CONSUMER BANKING UNFAZED BY RISING INTEREST RATES?
Changing the life style
June 26 - July 02, 2006
In the not so distant past, it was the advertising that helped creating the demand for purchasing commodities but the in thing today is consumer financing. Right from the buying of mundane products such as washing machine to the more luxury items such as latest mobile phones TV, AC, motorcars and the never ending demand list wriggling its way up to the dream house or scaling continents and time zones to travel for a dream holiday. Everything is just possible with consumer financing and the competition here too is tough as every bank tries to amass as many customers it can net through attractive and lucrative business strategies.
The outcome of such massive invasion is that though the customer gets hooked and ends up being a victim of default payment in most cases with the seizure of all his finances paid up to that limit along with the belonging with which he had set about the entire procedure. It creates an unnecessary want of product which one may or may not even require to begin with. The monthly expenditure no longer remains within the confines of one's monthly salary knowing very well that the purchasing power has got the better of most strata of our society.
"The volley of imported cars plying on the roads these days are due to excessive financing from banks and other financial institutions, will the consumer maintain the paying stream going forward, the interest rate will decide", said a market observer. But one thing is sure that per capita income has increased. Few linked the rising income due to sharp rise in capital market as well as real estate business. The gains made by about million investors in the recent past have now had some trickled down effect, but on the other front poverty is rising. According to former governor of State Bank of Pakistan, Dr. Ishrat Hussain, "if the country could sustain an economic growth of 7 percent or above for next five years, then we would see some trimming in poverty".
Though, we are not able to get statistics for the current fiscal on consumer loans. But analysts were of the view that consumer finance continued to grow at slower pace compared with robust velocity during the last fiscal year when expansion in this sector ballooned to Rs 84.7 billion compared with a growth of Rs 45.9 billion during FY04. It is expected that unlike FY04, when the growth in consumer finance was led by personal loans, during the current fiscal auto loans and housing finance have also contributed significantly in the growth in consumer finance. This is because as the demand in the automobiles and housing sector increased, the corporate financing also increased to meet the borrowing needs for increasing production in these sectors.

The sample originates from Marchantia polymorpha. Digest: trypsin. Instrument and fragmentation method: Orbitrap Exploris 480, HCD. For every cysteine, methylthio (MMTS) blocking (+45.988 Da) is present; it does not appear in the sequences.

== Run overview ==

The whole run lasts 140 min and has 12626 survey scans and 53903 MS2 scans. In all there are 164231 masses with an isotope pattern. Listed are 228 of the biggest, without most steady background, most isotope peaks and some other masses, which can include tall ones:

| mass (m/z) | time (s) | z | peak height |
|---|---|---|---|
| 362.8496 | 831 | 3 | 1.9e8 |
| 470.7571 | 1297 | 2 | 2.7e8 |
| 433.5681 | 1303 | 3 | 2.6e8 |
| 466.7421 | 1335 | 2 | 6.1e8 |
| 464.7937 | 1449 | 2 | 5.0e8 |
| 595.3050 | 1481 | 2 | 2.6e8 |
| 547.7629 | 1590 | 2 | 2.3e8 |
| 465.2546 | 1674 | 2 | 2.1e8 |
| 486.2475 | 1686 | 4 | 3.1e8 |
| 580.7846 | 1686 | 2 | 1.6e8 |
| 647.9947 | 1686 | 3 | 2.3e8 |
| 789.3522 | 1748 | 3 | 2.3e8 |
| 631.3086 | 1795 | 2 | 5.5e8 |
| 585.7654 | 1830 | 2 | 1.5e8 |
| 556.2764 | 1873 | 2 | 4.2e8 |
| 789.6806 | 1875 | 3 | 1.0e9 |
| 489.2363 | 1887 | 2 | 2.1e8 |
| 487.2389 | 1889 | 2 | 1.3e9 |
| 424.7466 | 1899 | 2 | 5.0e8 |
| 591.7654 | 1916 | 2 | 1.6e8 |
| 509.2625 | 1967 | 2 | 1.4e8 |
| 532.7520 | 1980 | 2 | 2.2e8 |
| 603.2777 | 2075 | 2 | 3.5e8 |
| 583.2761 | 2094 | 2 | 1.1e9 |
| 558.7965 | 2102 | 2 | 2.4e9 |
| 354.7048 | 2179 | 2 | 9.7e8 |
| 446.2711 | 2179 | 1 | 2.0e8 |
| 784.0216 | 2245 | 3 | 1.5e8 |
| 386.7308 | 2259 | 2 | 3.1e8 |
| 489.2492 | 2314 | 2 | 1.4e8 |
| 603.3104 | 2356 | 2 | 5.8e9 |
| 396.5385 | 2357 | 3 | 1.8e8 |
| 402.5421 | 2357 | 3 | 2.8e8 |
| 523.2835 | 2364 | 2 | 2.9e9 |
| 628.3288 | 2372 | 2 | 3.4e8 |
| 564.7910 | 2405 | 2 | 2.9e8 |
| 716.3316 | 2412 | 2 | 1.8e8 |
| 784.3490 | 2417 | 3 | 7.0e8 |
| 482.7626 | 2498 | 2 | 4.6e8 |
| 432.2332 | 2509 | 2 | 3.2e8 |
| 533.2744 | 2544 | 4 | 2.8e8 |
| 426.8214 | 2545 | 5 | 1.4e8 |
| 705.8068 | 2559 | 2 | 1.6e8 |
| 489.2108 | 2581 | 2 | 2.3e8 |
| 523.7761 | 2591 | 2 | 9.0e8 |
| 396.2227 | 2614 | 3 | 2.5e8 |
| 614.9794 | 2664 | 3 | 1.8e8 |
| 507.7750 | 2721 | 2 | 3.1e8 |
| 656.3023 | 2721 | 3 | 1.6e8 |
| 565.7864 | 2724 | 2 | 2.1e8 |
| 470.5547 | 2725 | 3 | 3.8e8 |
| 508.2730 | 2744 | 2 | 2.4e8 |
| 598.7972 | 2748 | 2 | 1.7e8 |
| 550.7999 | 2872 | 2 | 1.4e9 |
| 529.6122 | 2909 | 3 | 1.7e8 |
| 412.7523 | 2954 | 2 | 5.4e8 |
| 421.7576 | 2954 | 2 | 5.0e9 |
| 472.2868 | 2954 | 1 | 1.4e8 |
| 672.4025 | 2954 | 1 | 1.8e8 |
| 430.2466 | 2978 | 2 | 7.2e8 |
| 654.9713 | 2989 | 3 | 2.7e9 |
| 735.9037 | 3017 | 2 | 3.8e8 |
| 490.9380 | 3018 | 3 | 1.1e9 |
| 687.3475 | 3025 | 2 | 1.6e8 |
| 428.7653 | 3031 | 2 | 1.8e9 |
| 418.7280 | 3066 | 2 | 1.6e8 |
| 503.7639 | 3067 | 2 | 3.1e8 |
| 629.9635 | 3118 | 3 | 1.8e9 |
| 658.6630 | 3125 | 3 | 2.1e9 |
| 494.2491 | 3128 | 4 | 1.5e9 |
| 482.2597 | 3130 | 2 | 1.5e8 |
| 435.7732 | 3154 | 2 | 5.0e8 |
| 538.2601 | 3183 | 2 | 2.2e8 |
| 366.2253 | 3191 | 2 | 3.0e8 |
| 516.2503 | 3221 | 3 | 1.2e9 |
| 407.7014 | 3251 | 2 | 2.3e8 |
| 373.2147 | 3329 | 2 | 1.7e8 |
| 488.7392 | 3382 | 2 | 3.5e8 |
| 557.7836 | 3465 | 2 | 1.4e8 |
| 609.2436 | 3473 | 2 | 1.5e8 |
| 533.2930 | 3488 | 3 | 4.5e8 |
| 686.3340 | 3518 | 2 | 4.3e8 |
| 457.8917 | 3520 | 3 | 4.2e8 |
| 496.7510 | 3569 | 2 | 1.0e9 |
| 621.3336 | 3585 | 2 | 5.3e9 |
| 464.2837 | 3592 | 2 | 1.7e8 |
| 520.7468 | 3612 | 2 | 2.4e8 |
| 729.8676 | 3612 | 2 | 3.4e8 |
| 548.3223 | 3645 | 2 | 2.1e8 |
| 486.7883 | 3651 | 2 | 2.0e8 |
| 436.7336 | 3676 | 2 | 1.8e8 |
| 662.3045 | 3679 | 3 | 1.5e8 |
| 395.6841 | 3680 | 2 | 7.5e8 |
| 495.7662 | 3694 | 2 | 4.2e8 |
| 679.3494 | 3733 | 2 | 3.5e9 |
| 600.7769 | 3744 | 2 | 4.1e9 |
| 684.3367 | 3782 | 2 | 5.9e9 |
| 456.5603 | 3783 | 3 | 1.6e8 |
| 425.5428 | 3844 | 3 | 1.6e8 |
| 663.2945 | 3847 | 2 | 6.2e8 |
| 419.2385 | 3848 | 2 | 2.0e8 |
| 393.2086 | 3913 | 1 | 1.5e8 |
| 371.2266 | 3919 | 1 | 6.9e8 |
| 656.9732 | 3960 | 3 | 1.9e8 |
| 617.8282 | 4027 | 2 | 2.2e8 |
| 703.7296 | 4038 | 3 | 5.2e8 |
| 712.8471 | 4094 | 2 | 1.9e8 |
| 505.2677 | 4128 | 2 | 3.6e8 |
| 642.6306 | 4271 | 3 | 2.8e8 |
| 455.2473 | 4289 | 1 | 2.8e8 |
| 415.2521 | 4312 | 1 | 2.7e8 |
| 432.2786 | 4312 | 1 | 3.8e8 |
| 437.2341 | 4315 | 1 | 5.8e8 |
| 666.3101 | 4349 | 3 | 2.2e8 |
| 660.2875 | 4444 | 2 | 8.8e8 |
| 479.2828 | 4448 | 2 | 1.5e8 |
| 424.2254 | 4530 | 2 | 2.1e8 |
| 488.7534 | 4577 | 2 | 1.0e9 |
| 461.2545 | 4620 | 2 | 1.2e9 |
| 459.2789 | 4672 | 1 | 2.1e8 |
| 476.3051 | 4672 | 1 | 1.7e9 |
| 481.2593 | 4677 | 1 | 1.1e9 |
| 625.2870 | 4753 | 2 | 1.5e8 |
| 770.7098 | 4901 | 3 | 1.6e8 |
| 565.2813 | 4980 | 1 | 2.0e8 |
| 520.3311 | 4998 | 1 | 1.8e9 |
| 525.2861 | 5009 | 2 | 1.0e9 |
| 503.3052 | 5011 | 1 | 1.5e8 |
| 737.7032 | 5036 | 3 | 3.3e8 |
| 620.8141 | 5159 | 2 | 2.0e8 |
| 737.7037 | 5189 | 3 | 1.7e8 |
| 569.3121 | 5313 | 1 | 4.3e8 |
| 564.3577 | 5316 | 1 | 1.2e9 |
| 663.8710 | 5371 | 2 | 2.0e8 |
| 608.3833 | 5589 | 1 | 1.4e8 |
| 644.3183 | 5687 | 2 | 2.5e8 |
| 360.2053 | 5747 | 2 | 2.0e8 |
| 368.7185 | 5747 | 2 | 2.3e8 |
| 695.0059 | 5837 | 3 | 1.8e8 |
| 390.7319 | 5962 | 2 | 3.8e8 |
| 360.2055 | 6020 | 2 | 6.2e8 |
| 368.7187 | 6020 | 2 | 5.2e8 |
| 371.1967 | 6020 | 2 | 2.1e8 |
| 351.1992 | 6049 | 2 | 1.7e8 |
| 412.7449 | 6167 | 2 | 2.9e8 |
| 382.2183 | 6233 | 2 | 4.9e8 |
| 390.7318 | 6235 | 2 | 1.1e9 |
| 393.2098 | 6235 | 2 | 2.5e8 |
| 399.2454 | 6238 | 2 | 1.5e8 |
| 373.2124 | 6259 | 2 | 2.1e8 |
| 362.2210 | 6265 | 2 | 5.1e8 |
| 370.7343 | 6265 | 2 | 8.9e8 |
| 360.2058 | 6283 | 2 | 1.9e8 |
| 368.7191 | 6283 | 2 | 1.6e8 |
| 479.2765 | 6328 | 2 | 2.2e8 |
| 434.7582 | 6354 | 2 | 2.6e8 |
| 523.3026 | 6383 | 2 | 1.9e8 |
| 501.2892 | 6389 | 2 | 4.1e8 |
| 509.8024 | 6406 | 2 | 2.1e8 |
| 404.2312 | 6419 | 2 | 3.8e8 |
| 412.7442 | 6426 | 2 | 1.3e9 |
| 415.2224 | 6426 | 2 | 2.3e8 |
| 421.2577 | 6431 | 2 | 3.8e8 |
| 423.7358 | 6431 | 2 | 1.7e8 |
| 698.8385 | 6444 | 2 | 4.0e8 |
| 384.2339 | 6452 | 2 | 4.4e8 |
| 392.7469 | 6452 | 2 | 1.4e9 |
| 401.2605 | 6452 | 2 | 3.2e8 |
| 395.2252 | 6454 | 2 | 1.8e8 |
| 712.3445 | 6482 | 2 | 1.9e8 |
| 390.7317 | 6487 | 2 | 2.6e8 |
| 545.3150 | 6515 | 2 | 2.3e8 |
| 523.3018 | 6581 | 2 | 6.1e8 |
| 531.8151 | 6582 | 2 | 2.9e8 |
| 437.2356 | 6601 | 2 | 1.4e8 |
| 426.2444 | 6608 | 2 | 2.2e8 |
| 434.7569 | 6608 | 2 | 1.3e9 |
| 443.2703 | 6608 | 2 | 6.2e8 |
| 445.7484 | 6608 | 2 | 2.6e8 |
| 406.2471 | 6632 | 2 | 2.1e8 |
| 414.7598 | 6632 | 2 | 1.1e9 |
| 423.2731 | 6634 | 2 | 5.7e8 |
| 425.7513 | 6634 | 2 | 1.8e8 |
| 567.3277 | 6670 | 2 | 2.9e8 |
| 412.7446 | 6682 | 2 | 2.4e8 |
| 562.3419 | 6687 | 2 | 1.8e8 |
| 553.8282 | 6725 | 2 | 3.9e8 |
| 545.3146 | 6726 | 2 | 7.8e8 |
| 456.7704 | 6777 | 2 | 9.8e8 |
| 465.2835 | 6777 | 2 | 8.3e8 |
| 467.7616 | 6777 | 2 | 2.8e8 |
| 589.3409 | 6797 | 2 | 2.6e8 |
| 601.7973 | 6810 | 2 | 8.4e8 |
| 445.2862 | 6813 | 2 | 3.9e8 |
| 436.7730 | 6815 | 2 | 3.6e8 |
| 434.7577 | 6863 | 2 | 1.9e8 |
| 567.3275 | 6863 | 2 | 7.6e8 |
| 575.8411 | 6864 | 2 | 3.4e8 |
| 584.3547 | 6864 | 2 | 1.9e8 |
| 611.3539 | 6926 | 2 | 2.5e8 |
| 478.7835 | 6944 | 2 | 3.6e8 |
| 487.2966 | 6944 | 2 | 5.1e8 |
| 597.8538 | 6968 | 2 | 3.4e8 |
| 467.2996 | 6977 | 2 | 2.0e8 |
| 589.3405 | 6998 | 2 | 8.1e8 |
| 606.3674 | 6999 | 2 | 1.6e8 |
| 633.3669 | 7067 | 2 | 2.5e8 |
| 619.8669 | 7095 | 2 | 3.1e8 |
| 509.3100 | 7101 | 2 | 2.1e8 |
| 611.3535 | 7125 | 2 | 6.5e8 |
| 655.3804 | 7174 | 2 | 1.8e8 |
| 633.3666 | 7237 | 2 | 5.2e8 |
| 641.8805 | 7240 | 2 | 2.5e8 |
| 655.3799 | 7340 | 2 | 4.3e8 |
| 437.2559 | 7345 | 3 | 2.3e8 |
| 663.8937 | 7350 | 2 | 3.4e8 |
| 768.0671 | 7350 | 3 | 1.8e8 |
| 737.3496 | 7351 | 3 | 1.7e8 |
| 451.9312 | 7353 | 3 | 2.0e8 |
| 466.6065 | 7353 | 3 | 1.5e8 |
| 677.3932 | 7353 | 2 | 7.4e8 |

The boom in housing industry in recent years has also been one of the factors in speeding up activities in the construction sector. Looking forward, the credit growth in the construction industry is likely to continue given the increasing emphasis on the role of private sector in undertaking infrastructure projects and the infrastructure financing in the country.
Muhammad Imran Khan, research analyst at Jahangir Siddiqui Capital Markets Ltd., said that consumer financing has been developing in Pakistan from last couple of years as banks are willing to lend in this area due to attractive rate of returns as compared to other lending avenues. At the end of February 2006, consumer finance represented 14 percent or Rs 264 billion of the overall outstanding banks' advances. Out of which major chunk of Rs 110 billion or 43 percent was the share of personal loans followed by autos Rs 87 billion or 32 percent and house financing Rs 33 billion or 13 percent.